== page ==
This Modern Glitch represented a more pop-oriented style of The Wombats that we hadn’t seen before, and it’s definitely true to say that they’ve stuck with a similar style for decent portion of Glitterbug. However, the use of synths and synthetic effects is outwardly more mature and measured. This maturity and polish can be seen in pop tracks like echo-heavy Be Your Shadow and the deep-synth oriented This Is Not A Party, which both have a much cleaner electronic feel.
Fear not though, if you loved The Wombats of old, as there are also clear and sentimental gestures back to their old style in the indie-rock style of tracks like the grungy The English Summer and the riff-based Sex And Question Marks. But even these contributions have a more refined feel to them.
Slow jams like Emoticons and Greek Tragedy are just so true to the sound that The Wombats made their own in 2007, creating a perfect mix of pop and indie-rock with a gorgeous balance between guitars and synthetically created sounds.
This album also tells a story not only about the band’s experiences but also of a band that has achieved an incredible level of diversity. Specifically the tracks played in order tell a story about an English boy and Californian girl, but I find the musical journey much more interesting. This story follows the development of diversity in instrumentation, in style, in tempo and in texture. There are banging radio hits like Be Your Shadow, ballads like the incredibly soulful and melodic Isabel, and raucous tunes like Pink Lemonade.
The point of all these comparisons is to show the thing that really stands out about Glitterbug, which is about how it perfectly unites two opposing styles that The Wombats have tinkered with throughout their time as a band. Unsurprising as this time, instead of using a number of producers as they did with their previous two releases, the Wombats recorded most of the tracks at the studio of Mark Crew; one of the key producers behind fellow UK rockers Bastille.
Enchanting, provocative, quick-witted and with a voice like no other, Marina & The Diamonds is one killer when it comes to indie-pop music. Even though for some reason Australian public hasn’t seem to pick up on the fabulous vocalist / song writer / producer that is Marina, her third album FROOT may be out to change us all on that front. Filled with lush vocals, cunning and witty lyrics and an overall punchy and upbeat feel, FROOT has came into bloom and now it’s time we all listened and fall in love (if you haven’t already).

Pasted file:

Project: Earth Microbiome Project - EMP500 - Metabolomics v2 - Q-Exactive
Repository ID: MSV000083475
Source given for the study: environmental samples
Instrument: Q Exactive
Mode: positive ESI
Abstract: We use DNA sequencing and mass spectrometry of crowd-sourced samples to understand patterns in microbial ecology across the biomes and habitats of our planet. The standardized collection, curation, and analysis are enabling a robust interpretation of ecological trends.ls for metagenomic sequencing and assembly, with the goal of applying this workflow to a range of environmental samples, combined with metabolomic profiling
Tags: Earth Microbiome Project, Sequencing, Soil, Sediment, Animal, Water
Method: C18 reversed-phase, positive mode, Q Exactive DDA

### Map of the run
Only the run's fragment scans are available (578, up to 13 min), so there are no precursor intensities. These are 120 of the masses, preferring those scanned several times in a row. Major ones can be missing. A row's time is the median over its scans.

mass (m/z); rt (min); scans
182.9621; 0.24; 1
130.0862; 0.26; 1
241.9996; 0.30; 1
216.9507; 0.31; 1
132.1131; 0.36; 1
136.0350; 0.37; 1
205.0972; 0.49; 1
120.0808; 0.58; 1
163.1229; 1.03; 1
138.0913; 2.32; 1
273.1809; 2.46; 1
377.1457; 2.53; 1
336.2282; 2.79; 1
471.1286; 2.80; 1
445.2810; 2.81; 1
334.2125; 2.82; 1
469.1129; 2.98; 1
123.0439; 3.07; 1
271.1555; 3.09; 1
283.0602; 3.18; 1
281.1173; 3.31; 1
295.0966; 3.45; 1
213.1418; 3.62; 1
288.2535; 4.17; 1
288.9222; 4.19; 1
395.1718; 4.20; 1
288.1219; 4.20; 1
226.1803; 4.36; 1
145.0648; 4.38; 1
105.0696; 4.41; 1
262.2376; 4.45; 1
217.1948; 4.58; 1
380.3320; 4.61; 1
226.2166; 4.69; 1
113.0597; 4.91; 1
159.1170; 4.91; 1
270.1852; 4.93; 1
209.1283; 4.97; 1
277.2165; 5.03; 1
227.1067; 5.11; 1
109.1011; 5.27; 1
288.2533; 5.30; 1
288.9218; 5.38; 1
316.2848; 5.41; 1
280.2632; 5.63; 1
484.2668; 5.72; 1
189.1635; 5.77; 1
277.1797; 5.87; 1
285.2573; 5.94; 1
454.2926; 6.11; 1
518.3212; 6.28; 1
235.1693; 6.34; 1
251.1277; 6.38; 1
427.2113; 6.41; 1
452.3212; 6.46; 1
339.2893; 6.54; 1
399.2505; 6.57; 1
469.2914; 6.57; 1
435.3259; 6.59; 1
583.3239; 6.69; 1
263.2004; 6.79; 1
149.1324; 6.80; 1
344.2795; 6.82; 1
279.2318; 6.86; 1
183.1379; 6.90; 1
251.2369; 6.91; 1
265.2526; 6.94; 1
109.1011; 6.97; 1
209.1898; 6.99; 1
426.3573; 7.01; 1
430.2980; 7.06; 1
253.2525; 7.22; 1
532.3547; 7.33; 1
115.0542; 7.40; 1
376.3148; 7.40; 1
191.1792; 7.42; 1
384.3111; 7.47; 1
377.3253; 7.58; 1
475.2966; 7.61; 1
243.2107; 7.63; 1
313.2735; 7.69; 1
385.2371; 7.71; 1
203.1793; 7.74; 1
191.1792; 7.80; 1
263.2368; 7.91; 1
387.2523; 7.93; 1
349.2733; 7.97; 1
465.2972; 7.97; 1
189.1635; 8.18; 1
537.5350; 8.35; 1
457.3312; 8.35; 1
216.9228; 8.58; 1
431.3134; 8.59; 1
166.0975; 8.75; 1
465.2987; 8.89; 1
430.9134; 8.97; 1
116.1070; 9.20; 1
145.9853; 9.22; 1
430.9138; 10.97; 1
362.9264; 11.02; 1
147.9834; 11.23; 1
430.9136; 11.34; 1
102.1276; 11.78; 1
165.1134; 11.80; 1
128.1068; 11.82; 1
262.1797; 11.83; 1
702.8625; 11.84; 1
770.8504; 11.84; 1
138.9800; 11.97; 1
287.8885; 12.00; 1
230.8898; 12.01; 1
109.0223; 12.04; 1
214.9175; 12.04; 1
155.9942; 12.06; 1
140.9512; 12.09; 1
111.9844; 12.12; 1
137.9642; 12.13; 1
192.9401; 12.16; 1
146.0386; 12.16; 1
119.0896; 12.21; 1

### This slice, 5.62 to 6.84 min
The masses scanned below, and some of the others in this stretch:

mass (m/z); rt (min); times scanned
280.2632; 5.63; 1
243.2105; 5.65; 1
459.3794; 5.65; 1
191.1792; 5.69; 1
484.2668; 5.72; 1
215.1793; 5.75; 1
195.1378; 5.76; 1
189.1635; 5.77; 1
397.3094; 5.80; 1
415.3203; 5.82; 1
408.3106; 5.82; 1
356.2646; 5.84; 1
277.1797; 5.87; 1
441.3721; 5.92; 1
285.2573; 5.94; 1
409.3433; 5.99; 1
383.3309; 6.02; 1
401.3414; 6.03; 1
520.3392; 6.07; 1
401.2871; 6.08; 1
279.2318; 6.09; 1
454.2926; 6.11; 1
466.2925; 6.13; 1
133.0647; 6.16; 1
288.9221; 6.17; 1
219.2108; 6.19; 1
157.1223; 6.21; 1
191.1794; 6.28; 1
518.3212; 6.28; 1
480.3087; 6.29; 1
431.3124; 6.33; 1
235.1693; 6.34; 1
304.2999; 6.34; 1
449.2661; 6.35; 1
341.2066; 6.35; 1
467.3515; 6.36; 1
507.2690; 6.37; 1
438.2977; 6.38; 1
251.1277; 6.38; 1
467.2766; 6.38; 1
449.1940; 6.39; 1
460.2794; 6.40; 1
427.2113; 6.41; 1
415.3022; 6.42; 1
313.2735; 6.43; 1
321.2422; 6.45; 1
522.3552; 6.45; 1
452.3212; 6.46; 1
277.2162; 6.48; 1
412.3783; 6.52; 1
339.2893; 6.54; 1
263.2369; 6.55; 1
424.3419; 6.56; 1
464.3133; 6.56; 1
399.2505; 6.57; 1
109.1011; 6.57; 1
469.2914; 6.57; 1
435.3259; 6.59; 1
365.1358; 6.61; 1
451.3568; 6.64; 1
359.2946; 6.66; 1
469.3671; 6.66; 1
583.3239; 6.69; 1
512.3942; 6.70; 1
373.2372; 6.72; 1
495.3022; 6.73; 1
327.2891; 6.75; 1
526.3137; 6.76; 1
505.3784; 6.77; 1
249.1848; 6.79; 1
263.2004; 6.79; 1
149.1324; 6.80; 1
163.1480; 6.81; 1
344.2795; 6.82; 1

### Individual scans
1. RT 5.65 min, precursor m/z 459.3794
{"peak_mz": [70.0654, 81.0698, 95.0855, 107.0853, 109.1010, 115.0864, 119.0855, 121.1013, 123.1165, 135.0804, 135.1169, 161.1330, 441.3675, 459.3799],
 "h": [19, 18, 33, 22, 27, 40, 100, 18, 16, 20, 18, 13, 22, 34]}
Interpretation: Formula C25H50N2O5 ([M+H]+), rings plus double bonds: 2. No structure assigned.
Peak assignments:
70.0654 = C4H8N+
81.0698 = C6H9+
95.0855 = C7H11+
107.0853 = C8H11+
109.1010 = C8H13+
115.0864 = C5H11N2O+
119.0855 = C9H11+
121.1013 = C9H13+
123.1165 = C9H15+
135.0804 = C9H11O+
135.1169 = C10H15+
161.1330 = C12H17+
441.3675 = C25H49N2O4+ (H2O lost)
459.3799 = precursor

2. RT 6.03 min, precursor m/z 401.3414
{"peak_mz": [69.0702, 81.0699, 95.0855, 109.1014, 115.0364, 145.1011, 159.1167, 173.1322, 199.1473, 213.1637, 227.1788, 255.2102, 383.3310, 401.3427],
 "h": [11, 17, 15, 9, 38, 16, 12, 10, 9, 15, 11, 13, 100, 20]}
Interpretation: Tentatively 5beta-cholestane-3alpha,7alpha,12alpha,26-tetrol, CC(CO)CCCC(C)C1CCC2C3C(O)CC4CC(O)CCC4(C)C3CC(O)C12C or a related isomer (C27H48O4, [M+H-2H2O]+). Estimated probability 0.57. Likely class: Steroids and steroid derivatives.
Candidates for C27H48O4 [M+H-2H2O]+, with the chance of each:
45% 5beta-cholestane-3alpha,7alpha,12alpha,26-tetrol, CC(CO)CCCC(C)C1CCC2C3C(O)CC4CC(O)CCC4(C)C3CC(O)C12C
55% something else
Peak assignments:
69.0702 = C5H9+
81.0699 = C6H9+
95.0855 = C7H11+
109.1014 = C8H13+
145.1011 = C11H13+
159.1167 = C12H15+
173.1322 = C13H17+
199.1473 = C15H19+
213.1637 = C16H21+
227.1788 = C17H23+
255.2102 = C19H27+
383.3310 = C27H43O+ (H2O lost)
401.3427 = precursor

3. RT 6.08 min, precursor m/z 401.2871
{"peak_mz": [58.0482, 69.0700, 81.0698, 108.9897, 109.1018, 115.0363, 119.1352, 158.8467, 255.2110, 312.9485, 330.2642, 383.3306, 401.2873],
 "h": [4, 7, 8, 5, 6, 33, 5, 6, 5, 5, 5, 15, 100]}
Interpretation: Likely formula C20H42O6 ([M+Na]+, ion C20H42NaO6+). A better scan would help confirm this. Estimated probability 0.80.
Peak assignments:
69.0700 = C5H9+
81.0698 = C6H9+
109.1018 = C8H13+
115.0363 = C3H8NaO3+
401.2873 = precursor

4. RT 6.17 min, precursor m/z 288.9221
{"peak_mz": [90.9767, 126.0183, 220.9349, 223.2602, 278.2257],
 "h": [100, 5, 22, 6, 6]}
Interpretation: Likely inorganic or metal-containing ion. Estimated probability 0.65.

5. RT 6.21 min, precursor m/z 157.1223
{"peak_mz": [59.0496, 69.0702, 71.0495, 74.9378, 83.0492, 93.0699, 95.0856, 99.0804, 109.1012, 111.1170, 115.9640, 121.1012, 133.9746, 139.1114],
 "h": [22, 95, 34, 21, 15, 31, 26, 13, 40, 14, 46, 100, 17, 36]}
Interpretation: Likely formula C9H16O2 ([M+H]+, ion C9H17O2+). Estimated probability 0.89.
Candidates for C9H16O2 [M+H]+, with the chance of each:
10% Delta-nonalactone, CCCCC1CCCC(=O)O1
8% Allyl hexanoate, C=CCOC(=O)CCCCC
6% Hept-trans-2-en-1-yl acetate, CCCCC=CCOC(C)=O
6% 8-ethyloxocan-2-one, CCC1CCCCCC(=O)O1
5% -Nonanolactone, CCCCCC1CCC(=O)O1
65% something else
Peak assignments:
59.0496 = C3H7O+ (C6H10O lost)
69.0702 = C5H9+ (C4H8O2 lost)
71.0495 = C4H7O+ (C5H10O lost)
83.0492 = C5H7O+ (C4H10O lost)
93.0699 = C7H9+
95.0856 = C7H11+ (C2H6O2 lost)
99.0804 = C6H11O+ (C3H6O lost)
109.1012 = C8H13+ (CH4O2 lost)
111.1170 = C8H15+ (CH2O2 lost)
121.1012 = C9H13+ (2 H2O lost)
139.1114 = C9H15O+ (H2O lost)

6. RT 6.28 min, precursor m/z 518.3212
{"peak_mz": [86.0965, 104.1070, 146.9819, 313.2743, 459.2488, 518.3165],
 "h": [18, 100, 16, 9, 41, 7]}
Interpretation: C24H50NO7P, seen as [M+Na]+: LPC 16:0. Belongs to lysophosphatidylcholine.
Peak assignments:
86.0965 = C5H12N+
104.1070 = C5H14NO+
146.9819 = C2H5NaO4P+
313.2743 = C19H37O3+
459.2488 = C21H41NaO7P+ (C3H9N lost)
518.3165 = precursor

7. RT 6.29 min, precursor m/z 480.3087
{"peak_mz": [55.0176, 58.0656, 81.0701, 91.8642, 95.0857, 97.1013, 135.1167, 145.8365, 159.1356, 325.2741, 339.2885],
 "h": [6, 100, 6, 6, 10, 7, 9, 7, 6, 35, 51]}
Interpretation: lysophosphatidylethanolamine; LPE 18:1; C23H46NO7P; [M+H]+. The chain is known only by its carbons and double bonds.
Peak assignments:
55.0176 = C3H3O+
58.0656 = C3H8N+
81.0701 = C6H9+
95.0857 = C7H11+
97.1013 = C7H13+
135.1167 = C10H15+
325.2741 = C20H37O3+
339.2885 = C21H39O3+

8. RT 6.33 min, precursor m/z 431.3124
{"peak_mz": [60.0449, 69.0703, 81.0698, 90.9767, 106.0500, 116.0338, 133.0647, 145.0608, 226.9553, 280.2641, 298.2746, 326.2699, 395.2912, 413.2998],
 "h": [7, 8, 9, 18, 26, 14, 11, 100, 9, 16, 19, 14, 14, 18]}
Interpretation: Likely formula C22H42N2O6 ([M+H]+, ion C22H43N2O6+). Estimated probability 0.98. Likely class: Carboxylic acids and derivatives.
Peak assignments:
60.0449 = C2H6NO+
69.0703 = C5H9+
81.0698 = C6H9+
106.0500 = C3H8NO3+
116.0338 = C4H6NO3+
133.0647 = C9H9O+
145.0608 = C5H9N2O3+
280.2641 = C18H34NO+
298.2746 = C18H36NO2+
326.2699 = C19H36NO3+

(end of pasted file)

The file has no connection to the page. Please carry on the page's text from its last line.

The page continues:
Departing from the heavy commercial electro pop that came from her second LP Electra Heart (Greg Kurstin, Diplo, Dr. Luke), Marina has came full circle and is back embracing her indie pop roots. Whilst most pop females out there seems to be enlisting big name producers and writers to help them create hits, Marina has done the complete opposite. All twelves songs on the FROOT album were written and produced by Marina with David Kosten (Coldplay and The Flaming Lips) to create a cohesive grouping of tracks which can rival any other artist out there.
The tittle track Froot is a sequinned-clad disco throwback with Marina’s vocals showcasing levels from both ends of the scale, from the sweetest highs to the soulful lows. I’m A Ruin is a pensive yet poppy ballad telling of Marina’s decision to leave a relationship because “I’ll ruin you”. Two highlights of FROOT, the tracks Blue and Forget, appear back to back on the album, showcasing two different sides to a break up. The first is as pop as pop comes. Catchy danceable beats, an uplifting and fun-filled chorus; it’s all there. Where Blue, with its punch pop-loving hooks, would seem to be about wanting to go back to a partner after a break up for “just one night”, Forget is polar opposite to those feelings. The track is reflective and sombre to begin with but when it comes to the chorus it’s all about letting it go and forgetting the past: “ain’t no time for regret yeah it’s time to forget”.